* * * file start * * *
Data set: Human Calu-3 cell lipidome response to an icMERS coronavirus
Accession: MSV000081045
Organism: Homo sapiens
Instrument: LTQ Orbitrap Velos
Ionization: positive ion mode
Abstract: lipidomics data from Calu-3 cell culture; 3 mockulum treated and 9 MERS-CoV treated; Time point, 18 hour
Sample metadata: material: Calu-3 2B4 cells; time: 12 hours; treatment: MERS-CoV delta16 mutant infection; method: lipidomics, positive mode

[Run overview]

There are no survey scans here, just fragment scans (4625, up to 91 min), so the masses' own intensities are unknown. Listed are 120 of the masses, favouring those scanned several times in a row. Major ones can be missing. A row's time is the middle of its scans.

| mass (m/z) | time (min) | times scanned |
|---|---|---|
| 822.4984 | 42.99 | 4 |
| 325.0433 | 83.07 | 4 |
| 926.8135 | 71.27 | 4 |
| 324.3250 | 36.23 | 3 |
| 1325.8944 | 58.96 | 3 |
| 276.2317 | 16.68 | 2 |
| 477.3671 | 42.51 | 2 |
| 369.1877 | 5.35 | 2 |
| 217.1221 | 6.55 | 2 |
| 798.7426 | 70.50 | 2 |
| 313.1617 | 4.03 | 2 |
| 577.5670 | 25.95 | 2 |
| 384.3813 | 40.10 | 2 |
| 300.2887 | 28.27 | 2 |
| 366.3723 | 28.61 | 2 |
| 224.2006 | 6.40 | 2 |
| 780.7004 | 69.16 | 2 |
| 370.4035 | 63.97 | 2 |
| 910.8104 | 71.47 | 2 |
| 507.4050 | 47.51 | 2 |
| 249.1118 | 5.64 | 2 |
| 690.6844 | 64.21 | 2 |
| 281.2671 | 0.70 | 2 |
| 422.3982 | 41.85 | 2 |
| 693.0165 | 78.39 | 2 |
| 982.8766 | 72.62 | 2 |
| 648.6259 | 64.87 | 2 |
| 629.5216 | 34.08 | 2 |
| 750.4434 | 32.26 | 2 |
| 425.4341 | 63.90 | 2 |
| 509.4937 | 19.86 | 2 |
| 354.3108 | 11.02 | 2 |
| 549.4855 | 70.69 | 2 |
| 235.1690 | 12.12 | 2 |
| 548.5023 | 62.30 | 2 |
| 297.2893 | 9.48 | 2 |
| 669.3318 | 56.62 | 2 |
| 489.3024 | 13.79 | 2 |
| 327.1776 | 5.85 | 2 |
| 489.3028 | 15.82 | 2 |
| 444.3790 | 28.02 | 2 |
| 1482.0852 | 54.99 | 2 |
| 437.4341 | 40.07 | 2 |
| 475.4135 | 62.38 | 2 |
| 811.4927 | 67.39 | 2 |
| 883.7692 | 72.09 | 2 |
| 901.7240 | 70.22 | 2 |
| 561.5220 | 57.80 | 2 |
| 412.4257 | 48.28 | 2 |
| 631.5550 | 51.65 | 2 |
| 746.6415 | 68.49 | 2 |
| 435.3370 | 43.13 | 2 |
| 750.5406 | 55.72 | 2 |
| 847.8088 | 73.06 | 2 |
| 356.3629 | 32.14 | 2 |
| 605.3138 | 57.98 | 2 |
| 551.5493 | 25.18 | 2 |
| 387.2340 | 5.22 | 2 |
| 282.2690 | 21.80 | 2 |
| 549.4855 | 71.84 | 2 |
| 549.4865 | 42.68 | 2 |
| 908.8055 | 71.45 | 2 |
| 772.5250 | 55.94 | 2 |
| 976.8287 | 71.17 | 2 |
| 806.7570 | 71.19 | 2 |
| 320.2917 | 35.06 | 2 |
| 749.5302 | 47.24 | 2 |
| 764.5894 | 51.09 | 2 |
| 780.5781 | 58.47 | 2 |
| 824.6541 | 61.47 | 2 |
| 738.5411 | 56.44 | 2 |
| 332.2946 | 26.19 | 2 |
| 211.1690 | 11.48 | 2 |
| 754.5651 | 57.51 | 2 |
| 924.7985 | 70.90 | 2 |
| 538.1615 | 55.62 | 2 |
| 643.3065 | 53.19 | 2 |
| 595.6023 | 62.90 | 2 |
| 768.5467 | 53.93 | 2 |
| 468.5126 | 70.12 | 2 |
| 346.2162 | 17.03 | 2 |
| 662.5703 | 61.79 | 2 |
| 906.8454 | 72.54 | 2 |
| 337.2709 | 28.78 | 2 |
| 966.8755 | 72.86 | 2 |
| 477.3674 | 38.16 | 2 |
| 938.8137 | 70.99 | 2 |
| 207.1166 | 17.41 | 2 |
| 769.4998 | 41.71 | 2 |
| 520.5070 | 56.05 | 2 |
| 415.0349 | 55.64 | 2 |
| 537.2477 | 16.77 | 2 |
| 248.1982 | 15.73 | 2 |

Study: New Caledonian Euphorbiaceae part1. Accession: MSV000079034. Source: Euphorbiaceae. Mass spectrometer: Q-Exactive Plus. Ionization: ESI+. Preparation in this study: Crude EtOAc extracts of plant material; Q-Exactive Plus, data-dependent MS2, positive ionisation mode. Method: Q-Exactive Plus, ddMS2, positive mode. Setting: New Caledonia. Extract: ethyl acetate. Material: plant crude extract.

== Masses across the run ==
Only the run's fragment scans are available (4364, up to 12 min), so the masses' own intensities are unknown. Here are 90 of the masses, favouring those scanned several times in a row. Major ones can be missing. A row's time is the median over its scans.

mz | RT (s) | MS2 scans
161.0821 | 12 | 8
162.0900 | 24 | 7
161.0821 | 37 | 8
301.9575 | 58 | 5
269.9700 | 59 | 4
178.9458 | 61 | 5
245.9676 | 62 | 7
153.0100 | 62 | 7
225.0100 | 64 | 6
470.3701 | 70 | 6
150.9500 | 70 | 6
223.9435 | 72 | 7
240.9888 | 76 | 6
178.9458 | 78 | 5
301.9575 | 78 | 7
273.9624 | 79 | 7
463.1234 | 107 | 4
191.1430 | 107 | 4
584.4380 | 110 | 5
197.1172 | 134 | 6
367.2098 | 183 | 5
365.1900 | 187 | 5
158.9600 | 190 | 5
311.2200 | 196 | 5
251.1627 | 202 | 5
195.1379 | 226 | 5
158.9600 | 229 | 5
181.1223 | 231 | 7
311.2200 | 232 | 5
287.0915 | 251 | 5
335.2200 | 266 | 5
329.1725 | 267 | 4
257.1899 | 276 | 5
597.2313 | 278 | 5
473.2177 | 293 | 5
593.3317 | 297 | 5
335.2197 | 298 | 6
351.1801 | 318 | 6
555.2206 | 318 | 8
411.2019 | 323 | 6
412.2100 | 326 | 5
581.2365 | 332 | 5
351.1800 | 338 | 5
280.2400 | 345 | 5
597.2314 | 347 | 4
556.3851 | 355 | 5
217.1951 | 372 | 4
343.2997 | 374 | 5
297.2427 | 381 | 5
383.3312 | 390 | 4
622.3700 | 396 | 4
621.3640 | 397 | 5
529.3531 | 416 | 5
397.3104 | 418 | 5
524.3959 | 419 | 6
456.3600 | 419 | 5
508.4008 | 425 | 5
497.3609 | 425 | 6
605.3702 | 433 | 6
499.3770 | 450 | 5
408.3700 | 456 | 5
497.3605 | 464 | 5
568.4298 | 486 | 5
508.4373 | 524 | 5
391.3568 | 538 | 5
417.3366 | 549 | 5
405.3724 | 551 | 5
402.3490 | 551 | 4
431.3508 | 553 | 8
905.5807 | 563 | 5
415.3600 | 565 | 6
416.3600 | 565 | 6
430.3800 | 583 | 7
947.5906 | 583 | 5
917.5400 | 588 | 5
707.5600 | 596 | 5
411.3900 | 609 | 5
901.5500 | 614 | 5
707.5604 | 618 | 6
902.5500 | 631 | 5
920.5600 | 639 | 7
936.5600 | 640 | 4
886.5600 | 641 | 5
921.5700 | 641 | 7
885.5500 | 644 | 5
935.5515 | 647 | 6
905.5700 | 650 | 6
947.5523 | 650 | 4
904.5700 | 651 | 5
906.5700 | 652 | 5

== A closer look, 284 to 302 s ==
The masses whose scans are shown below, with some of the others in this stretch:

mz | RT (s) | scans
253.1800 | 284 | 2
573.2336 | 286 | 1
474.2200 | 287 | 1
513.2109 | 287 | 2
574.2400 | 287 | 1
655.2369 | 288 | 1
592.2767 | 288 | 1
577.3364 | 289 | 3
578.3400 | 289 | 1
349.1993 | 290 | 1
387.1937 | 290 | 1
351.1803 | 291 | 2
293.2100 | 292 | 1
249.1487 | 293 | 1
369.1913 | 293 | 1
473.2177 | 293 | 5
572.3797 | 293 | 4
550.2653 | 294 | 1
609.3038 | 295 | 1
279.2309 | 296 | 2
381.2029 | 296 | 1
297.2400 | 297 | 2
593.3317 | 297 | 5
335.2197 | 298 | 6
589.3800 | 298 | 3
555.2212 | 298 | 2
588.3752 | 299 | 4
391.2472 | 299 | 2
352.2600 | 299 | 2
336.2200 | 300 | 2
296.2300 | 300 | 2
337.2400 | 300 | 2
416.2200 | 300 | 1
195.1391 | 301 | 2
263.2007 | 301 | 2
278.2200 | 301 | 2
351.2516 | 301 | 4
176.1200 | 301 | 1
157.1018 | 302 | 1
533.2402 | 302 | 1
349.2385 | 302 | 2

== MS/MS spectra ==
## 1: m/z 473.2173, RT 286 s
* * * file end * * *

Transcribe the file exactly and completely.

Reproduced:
Data set: Human Calu-3 cell lipidome response to an icMERS coronavirus
Accession: MSV000081045
Organism: Homo sapiens
Instrument: LTQ Orbitrap Velos
Ionization: positive ion mode
Abstract: lipidomics data from Calu-3 cell culture; 3 mockulum treated and 9 MERS-CoV treated; Time point, 18 hour
Sample metadata: material: Calu-3 2B4 cells; time: 12 hours; treatment: MERS-CoV delta16 mutant infection; method: lipidomics, positive mode

[Run overview]

There are no survey scans here, just fragment scans (4625, up to 91 min), so the masses' own intensities are unknown. Listed are 120 of the masses, favouring those scanned several times in a row. Major ones can be missing. A row's time is the middle of its scans.

| mass (m/z) | time (min) | times scanned |
|---|---|---|
| 822.4984 | 42.99 | 4 |
| 325.0433 | 83.07 | 4 |
| 926.8135 | 71.27 | 4 |
| 324.3250 | 36.23 | 3 |
| 1325.8944 | 58.96 | 3 |
| 276.2317 | 16.68 | 2 |
| 477.3671 | 42.51 | 2 |
| 369.1877 | 5.35 | 2 |
| 217.1221 | 6.55 | 2 |
| 798.7426 | 70.50 | 2 |
| 313.1617 | 4.03 | 2 |
| 577.5670 | 25.95 | 2 |
| 384.3813 | 40.10 | 2 |
| 300.2887 | 28.27 | 2 |
| 366.3723 | 28.61 | 2 |
| 224.2006 | 6.40 | 2 |
| 780.7004 | 69.16 | 2 |
| 370.4035 | 63.97 | 2 |
| 910.8104 | 71.47 | 2 |
| 507.4050 | 47.51 | 2 |
| 249.1118 | 5.64 | 2 |
| 690.6844 | 64.21 | 2 |
| 281.2671 | 0.70 | 2 |
| 422.3982 | 41.85 | 2 |
| 693.0165 | 78.39 | 2 |
| 982.8766 | 72.62 | 2 |
| 648.6259 | 64.87 | 2 |
| 629.5216 | 34.08 | 2 |
| 750.4434 | 32.26 | 2 |
| 425.4341 | 63.90 | 2 |
| 509.4937 | 19.86 | 2 |
| 354.3108 | 11.02 | 2 |
| 549.4855 | 70.69 | 2 |
| 235.1690 | 12.12 | 2 |
| 548.5023 | 62.30 | 2 |
| 297.2893 | 9.48 | 2 |
| 669.3318 | 56.62 | 2 |
| 489.3024 | 13.79 | 2 |
| 327.1776 | 5.85 | 2 |
| 489.3028 | 15.82 | 2 |
| 444.3790 | 28.02 | 2 |
| 1482.0852 | 54.99 | 2 |
| 437.4341 | 40.07 | 2 |
| 475.4135 | 62.38 | 2 |
| 811.4927 | 67.39 | 2 |
| 883.7692 | 72.09 | 2 |
| 901.7240 | 70.22 | 2 |
| 561.5220 | 57.80 | 2 |
| 412.4257 | 48.28 | 2 |
| 631.5550 | 51.65 | 2 |
| 746.6415 | 68.49 | 2 |
| 435.3370 | 43.13 | 2 |
| 750.5406 | 55.72 | 2 |
| 847.8088 | 73.06 | 2 |
| 356.3629 | 32.14 | 2 |
| 605.3138 | 57.98 | 2 |
| 551.5493 | 25.18 | 2 |
| 387.2340 | 5.22 | 2 |
| 282.2690 | 21.80 | 2 |
| 549.4855 | 71.84 | 2 |
| 549.4865 | 42.68 | 2 |
| 908.8055 | 71.45 | 2 |
| 772.5250 | 55.94 | 2 |
| 976.8287 | 71.17 | 2 |
| 806.7570 | 71.19 | 2 |
| 320.2917 | 35.06 | 2 |
| 749.5302 | 47.24 | 2 |
| 764.5894 | 51.09 | 2 |
| 780.5781 | 58.47 | 2 |
| 824.6541 | 61.47 | 2 |
| 738.5411 | 56.44 | 2 |
| 332.2946 | 26.19 | 2 |
| 211.1690 | 11.48 | 2 |
| 754.5651 | 57.51 | 2 |
| 924.7985 | 70.90 | 2 |
| 538.1615 | 55.62 | 2 |
| 643.3065 | 53.19 | 2 |
| 595.6023 | 62.90 | 2 |
| 768.5467 | 53.93 | 2 |
| 468.5126 | 70.12 | 2 |
| 346.2162 | 17.03 | 2 |
| 662.5703 | 61.79 | 2 |
| 906.8454 | 72.54 | 2 |
| 337.2709 | 28.78 | 2 |
| 966.8755 | 72.86 | 2 |
| 477.3674 | 38.16 | 2 |
| 938.8137 | 70.99 | 2 |
| 207.1166 | 17.41 | 2 |
| 769.4998 | 41.71 | 2 |
| 520.5070 | 56.05 | 2 |
| 415.0349 | 55.64 | 2 |
| 537.2477 | 16.77 | 2 |
| 248.1982 | 15.73 | 2 |

Study: New Caledonian Euphorbiaceae part1. Accession: MSV000079034. Source: Euphorbiaceae. Mass spectrometer: Q-Exactive Plus. Ionization: ESI+. Preparation in this study: Crude EtOAc extracts of plant material; Q-Exactive Plus, data-dependent MS2, positive ionisation mode. Method: Q-Exactive Plus, ddMS2, positive mode. Setting: New Caledonia. Extract: ethyl acetate. Material: plant crude extract.

== Masses across the run ==
Only the run's fragment scans are available (4364, up to 12 min), so the masses' own intensities are unknown. Here are 90 of the masses, favouring those scanned several times in a row. Major ones can be missing. A row's time is the median over its scans.

mz | RT (s) | MS2 scans
161.0821 | 12 | 8
162.0900 | 24 | 7
161.0821 | 37 | 8
301.9575 | 58 | 5
269.9700 | 59 | 4
178.9458 | 61 | 5
245.9676 | 62 | 7
153.0100 | 62 | 7
225.0100 | 64 | 6
470.3701 | 70 | 6
150.9500 | 70 | 6
223.9435 | 72 | 7
240.9888 | 76 | 6
178.9458 | 78 | 5
301.9575 | 78 | 7
273.9624 | 79 | 7
463.1234 | 107 | 4
191.1430 | 107 | 4
584.4380 | 110 | 5
197.1172 | 134 | 6
367.2098 | 183 | 5
365.1900 | 187 | 5
158.9600 | 190 | 5
311.2200 | 196 | 5
251.1627 | 202 | 5
195.1379 | 226 | 5
158.9600 | 229 | 5
181.1223 | 231 | 7
311.2200 | 232 | 5
287.0915 | 251 | 5
335.2200 | 266 | 5
329.1725 | 267 | 4
257.1899 | 276 | 5
597.2313 | 278 | 5
473.2177 | 293 | 5
593.3317 | 297 | 5
335.2197 | 298 | 6
351.1801 | 318 | 6
555.2206 | 318 | 8
411.2019 | 323 | 6
412.2100 | 326 | 5
581.2365 | 332 | 5
351.1800 | 338 | 5
280.2400 | 345 | 5
597.2314 | 347 | 4
556.3851 | 355 | 5
217.1951 | 372 | 4
343.2997 | 374 | 5
297.2427 | 381 | 5
383.3312 | 390 | 4
622.3700 | 396 | 4
621.3640 | 397 | 5
529.3531 | 416 | 5
397.3104 | 418 | 5
524.3959 | 419 | 6
456.3600 | 419 | 5
508.4008 | 425 | 5
497.3609 | 425 | 6
605.3702 | 433 | 6
499.3770 | 450 | 5
408.3700 | 456 | 5
497.3605 | 464 | 5
568.4298 | 486 | 5
508.4373 | 524 | 5
391.3568 | 538 | 5
417.3366 | 549 | 5
405.3724 | 551 | 5
402.3490 | 551 | 4
431.3508 | 553 | 8
905.5807 | 563 | 5
415.3600 | 565 | 6
416.3600 | 565 | 6
430.3800 | 583 | 7
947.5906 | 583 | 5
917.5400 | 588 | 5
707.5600 | 596 | 5
411.3900 | 609 | 5
901.5500 | 614 | 5
707.5604 | 618 | 6
902.5500 | 631 | 5
920.5600 | 639 | 7
936.5600 | 640 | 4
886.5600 | 641 | 5
921.5700 | 641 | 7
885.5500 | 644 | 5
935.5515 | 647 | 6
905.5700 | 650 | 6
947.5523 | 650 | 4
904.5700 | 651 | 5
906.5700 | 652 | 5

== A closer look, 284 to 302 s ==
The masses whose scans are shown below, with some of the others in this stretch:

mz | RT (s) | scans
253.1800 | 284 | 2
573.2336 | 286 | 1
474.2200 | 287 | 1
513.2109 | 287 | 2
574.2400 | 287 | 1
655.2369 | 288 | 1
592.2767 | 288 | 1
577.3364 | 289 | 3
578.3400 | 289 | 1
349.1993 | 290 | 1
387.1937 | 290 | 1
351.1803 | 291 | 2
293.2100 | 292 | 1
249.1487 | 293 | 1
369.1913 | 293 | 1
473.2177 | 293 | 5
572.3797 | 293 | 4
550.2653 | 294 | 1
609.3038 | 295 | 1
279.2309 | 296 | 2
381.2029 | 296 | 1
297.2400 | 297 | 2
593.3317 | 297 | 5
335.2197 | 298 | 6
589.3800 | 298 | 3
555.2212 | 298 | 2
588.3752 | 299 | 4
391.2472 | 299 | 2
352.2600 | 299 | 2
336.2200 | 300 | 2
296.2300 | 300 | 2
337.2400 | 300 | 2
416.2200 | 300 | 1
195.1391 | 301 | 2
263.2007 | 301 | 2
278.2200 | 301 | 2
351.2516 | 301 | 4
176.1200 | 301 | 1
157.1018 | 302 | 1
533.2402 | 302 | 1
349.2385 | 302 | 2

== MS/MS spectra ==
## 1: m/z 473.2173, RT 286 s